CharleySweet | 6 other reviews | Jul 2, 2023 |
In 1940, Varian Fry, literary scholar and foreign policy historian, arrives in Marseille facing an impossible job: pry a handful of stateless, mostly Jewish refugees out of Vichy France and get them to safety. They belong to the intellectual and artistic cream of Europe, which poses a difficult question, whether it’s moral to save Marc Chagall or André Breton while letting nobodies die.

In any event, Vichy won’t grant exit visas; the police have informers everywhere; the American consul in Marseilles, Hugh Fullerton, won’t help; and the U.S. State Department, patently anti-Semitic, sends threatening cables to Varian.

Varian Fry has long been a hero of mine; you’ll know why if you see the small exhibit about him at the U.S. Holocaust Museum in Washington. So I was very much looking forward to reading The Flight Portfolio, whose first hundred pages will take your breath away. You get the full flavor of Marseille, the perilous work of escape, the constant setbacks, arrests, and exposures, and how absolutely out of touch Varian’s Stateside supervisors are about the danger, the stakes, the costs, the methods required.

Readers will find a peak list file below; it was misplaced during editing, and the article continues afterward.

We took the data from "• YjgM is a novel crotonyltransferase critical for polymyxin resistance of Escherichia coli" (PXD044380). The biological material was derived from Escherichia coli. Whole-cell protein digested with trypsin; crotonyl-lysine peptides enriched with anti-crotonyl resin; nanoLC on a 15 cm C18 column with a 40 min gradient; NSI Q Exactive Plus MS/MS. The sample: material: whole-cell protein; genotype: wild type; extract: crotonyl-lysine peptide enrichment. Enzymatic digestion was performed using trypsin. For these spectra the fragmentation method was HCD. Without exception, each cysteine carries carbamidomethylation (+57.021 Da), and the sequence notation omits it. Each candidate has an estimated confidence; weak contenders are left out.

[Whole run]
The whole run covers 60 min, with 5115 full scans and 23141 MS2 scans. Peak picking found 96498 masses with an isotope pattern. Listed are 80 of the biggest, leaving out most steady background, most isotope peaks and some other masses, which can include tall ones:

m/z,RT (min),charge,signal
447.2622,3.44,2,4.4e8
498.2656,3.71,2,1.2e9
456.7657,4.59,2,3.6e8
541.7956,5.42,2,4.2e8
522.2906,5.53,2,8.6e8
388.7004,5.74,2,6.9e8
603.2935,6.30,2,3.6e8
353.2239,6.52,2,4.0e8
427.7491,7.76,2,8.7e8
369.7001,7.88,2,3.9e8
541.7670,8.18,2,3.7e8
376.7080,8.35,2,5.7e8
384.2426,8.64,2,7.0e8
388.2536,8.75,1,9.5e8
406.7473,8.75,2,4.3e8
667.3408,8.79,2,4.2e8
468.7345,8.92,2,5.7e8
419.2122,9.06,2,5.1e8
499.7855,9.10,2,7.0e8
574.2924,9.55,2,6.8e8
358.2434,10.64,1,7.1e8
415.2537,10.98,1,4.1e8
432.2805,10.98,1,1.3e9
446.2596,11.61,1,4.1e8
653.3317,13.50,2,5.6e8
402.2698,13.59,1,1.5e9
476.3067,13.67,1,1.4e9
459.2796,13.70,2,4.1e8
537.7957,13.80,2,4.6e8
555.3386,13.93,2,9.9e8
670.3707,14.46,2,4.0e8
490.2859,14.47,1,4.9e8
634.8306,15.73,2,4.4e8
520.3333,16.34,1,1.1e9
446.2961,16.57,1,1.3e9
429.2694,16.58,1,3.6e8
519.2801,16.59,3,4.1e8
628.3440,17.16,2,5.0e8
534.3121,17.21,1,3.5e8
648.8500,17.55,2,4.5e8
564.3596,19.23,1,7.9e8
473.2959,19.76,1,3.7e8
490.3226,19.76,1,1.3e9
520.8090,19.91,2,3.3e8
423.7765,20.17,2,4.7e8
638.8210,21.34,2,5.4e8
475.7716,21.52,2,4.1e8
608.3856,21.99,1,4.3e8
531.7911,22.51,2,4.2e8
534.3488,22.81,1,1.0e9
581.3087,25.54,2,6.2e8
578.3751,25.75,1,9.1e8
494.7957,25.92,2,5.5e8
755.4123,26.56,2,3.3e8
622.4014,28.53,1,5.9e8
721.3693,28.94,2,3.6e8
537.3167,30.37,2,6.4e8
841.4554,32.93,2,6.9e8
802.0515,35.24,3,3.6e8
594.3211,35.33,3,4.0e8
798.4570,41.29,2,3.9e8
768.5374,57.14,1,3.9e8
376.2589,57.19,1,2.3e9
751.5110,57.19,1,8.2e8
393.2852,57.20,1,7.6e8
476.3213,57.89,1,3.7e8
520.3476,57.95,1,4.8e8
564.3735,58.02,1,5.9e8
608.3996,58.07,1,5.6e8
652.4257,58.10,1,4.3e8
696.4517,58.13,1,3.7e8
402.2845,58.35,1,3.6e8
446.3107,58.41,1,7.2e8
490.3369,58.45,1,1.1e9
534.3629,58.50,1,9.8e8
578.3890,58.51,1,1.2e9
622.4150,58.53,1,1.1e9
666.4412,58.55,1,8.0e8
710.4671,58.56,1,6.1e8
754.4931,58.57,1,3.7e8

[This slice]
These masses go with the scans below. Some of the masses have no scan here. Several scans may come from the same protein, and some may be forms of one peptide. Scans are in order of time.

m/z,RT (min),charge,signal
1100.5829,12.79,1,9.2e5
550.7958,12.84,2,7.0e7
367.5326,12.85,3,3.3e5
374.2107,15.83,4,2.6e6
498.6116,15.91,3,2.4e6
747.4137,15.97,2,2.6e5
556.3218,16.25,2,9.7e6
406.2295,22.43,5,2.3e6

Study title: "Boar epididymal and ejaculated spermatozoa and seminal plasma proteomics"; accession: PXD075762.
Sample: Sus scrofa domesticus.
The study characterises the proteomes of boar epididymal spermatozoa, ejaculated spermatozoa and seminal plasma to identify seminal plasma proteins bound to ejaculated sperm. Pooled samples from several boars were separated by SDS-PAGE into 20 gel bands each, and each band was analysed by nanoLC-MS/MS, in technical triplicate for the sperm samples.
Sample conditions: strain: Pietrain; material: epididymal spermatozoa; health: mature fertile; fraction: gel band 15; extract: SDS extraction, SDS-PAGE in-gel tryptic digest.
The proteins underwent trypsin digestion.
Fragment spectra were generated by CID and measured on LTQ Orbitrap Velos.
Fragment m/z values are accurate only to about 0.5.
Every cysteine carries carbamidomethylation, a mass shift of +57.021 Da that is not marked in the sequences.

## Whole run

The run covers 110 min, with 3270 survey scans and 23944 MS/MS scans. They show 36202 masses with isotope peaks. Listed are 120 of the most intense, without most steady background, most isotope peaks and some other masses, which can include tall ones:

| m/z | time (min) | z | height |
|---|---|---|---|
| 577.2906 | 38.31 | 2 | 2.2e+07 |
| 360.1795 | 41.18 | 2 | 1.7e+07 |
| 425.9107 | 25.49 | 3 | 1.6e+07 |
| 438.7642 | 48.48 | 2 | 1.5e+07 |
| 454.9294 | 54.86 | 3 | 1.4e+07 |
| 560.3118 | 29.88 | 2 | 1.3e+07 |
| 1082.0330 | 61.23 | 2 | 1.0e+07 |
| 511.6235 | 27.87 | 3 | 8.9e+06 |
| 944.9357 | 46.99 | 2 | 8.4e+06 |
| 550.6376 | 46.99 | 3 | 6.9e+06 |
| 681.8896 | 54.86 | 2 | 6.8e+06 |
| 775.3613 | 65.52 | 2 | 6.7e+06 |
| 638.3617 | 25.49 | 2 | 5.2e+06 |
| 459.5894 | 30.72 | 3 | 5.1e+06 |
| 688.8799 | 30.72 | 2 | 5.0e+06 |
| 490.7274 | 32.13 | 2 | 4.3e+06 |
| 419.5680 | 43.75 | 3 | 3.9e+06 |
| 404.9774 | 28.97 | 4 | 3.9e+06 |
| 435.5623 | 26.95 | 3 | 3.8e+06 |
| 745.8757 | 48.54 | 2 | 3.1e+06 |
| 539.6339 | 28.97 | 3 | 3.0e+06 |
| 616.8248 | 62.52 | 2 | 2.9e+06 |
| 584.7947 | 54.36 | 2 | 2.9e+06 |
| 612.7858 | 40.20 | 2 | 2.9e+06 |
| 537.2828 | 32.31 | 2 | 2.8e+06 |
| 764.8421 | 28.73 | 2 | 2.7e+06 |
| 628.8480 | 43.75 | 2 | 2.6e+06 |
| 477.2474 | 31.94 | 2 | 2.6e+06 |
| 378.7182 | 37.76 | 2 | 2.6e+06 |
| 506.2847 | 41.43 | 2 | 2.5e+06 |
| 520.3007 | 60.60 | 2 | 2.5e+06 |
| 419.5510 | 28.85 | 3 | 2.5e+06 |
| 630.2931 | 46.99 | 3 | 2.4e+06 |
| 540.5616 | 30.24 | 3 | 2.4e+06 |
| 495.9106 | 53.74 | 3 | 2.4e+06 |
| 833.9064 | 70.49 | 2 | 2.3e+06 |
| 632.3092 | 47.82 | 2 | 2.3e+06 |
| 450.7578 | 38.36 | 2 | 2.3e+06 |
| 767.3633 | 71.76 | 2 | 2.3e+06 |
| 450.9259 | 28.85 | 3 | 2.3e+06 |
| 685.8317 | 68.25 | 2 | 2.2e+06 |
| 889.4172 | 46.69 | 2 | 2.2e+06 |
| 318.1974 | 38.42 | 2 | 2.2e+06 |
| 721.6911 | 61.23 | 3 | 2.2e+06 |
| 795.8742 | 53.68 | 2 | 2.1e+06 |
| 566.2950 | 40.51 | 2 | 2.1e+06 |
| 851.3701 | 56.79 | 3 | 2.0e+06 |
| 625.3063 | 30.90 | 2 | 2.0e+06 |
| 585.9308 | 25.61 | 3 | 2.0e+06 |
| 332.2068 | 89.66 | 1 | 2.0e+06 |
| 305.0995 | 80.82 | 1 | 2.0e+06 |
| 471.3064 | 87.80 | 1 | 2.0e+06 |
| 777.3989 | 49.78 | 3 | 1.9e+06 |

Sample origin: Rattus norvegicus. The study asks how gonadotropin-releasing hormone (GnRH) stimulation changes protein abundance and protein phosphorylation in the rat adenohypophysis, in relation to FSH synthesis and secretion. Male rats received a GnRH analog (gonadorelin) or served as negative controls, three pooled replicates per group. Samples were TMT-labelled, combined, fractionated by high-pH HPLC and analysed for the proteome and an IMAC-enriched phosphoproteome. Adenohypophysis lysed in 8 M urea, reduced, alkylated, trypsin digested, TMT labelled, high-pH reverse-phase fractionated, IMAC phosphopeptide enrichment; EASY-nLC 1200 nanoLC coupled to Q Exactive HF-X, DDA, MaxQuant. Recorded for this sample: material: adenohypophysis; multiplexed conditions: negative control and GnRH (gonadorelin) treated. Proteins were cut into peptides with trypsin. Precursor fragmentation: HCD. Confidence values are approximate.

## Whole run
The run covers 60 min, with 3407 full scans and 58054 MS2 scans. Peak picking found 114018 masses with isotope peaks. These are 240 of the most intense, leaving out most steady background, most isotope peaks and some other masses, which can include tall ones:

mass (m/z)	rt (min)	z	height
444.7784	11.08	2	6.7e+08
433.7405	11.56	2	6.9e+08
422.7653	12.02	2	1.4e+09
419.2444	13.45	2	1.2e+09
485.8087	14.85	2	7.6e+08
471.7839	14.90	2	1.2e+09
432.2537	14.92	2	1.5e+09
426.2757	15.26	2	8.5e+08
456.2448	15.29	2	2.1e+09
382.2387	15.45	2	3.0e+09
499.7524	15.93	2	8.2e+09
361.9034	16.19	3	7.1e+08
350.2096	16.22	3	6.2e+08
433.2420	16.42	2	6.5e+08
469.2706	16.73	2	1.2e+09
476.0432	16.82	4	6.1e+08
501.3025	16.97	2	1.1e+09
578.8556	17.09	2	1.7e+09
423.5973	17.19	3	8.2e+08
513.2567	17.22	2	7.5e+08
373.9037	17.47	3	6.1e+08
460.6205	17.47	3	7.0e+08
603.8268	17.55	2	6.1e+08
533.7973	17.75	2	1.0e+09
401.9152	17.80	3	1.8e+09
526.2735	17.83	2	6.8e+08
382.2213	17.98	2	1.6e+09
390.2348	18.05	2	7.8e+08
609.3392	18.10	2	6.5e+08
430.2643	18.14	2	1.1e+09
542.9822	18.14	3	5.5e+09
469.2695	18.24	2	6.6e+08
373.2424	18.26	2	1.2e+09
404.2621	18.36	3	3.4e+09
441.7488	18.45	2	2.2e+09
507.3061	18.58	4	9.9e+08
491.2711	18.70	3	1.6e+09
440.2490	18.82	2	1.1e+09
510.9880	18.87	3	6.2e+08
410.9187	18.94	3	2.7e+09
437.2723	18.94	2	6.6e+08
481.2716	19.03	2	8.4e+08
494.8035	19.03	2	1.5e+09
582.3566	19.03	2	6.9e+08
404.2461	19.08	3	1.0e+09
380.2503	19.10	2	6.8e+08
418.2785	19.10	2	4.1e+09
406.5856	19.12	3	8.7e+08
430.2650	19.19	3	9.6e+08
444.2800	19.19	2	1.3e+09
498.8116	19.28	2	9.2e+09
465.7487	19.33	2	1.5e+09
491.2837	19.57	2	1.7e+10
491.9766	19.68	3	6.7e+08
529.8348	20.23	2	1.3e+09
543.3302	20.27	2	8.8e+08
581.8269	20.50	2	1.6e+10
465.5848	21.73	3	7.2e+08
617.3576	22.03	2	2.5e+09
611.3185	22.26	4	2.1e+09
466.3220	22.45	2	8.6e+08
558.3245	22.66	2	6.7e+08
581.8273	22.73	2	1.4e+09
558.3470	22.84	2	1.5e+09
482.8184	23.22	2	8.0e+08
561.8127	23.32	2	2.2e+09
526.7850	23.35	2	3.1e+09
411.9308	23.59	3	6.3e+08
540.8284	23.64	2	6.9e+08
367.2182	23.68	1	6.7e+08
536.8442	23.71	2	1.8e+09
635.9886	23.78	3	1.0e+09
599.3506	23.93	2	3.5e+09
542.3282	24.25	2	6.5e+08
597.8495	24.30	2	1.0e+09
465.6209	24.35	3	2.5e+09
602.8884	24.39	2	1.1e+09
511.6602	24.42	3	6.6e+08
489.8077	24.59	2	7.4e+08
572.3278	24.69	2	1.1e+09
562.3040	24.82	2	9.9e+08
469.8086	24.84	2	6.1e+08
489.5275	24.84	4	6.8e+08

On the bright side, helpful people just show up at the committee office in Marseille, like Miriam Davenport and Mary Jayne Gold, whose skill, coolness under fire, judgment, and private funds keep the effort afloat. Orringer does a terrific job with these secondary characters (these two women, incidentally, are real historical figures) and how Varian learns from them to handle a job no one could have prepared him for. Together, their inventions are ingenious, their subterfuge and play-acting essential, their courage and humanity the stuff of legend.

Yet despite all that, The Flight Portfolio disappoints me. Partly that comes from the repetitive rescue process, similar to a revolving door. For instance, when Chagall refuses, at first, to heed Varian’s warnings that he’s in danger, there’s Walter Benjamin, the eminent philosopher, to consider; and after him, Walter Mehring, the poet and satirist of the Nazi regime.

Each person’s case differs, and the traps and obstacles vary too. Yet, when one refugee makes it through the door (or not), another steps up. Despite the myriad complications and tension that results, it never spirals upward. That’s the nature of the story.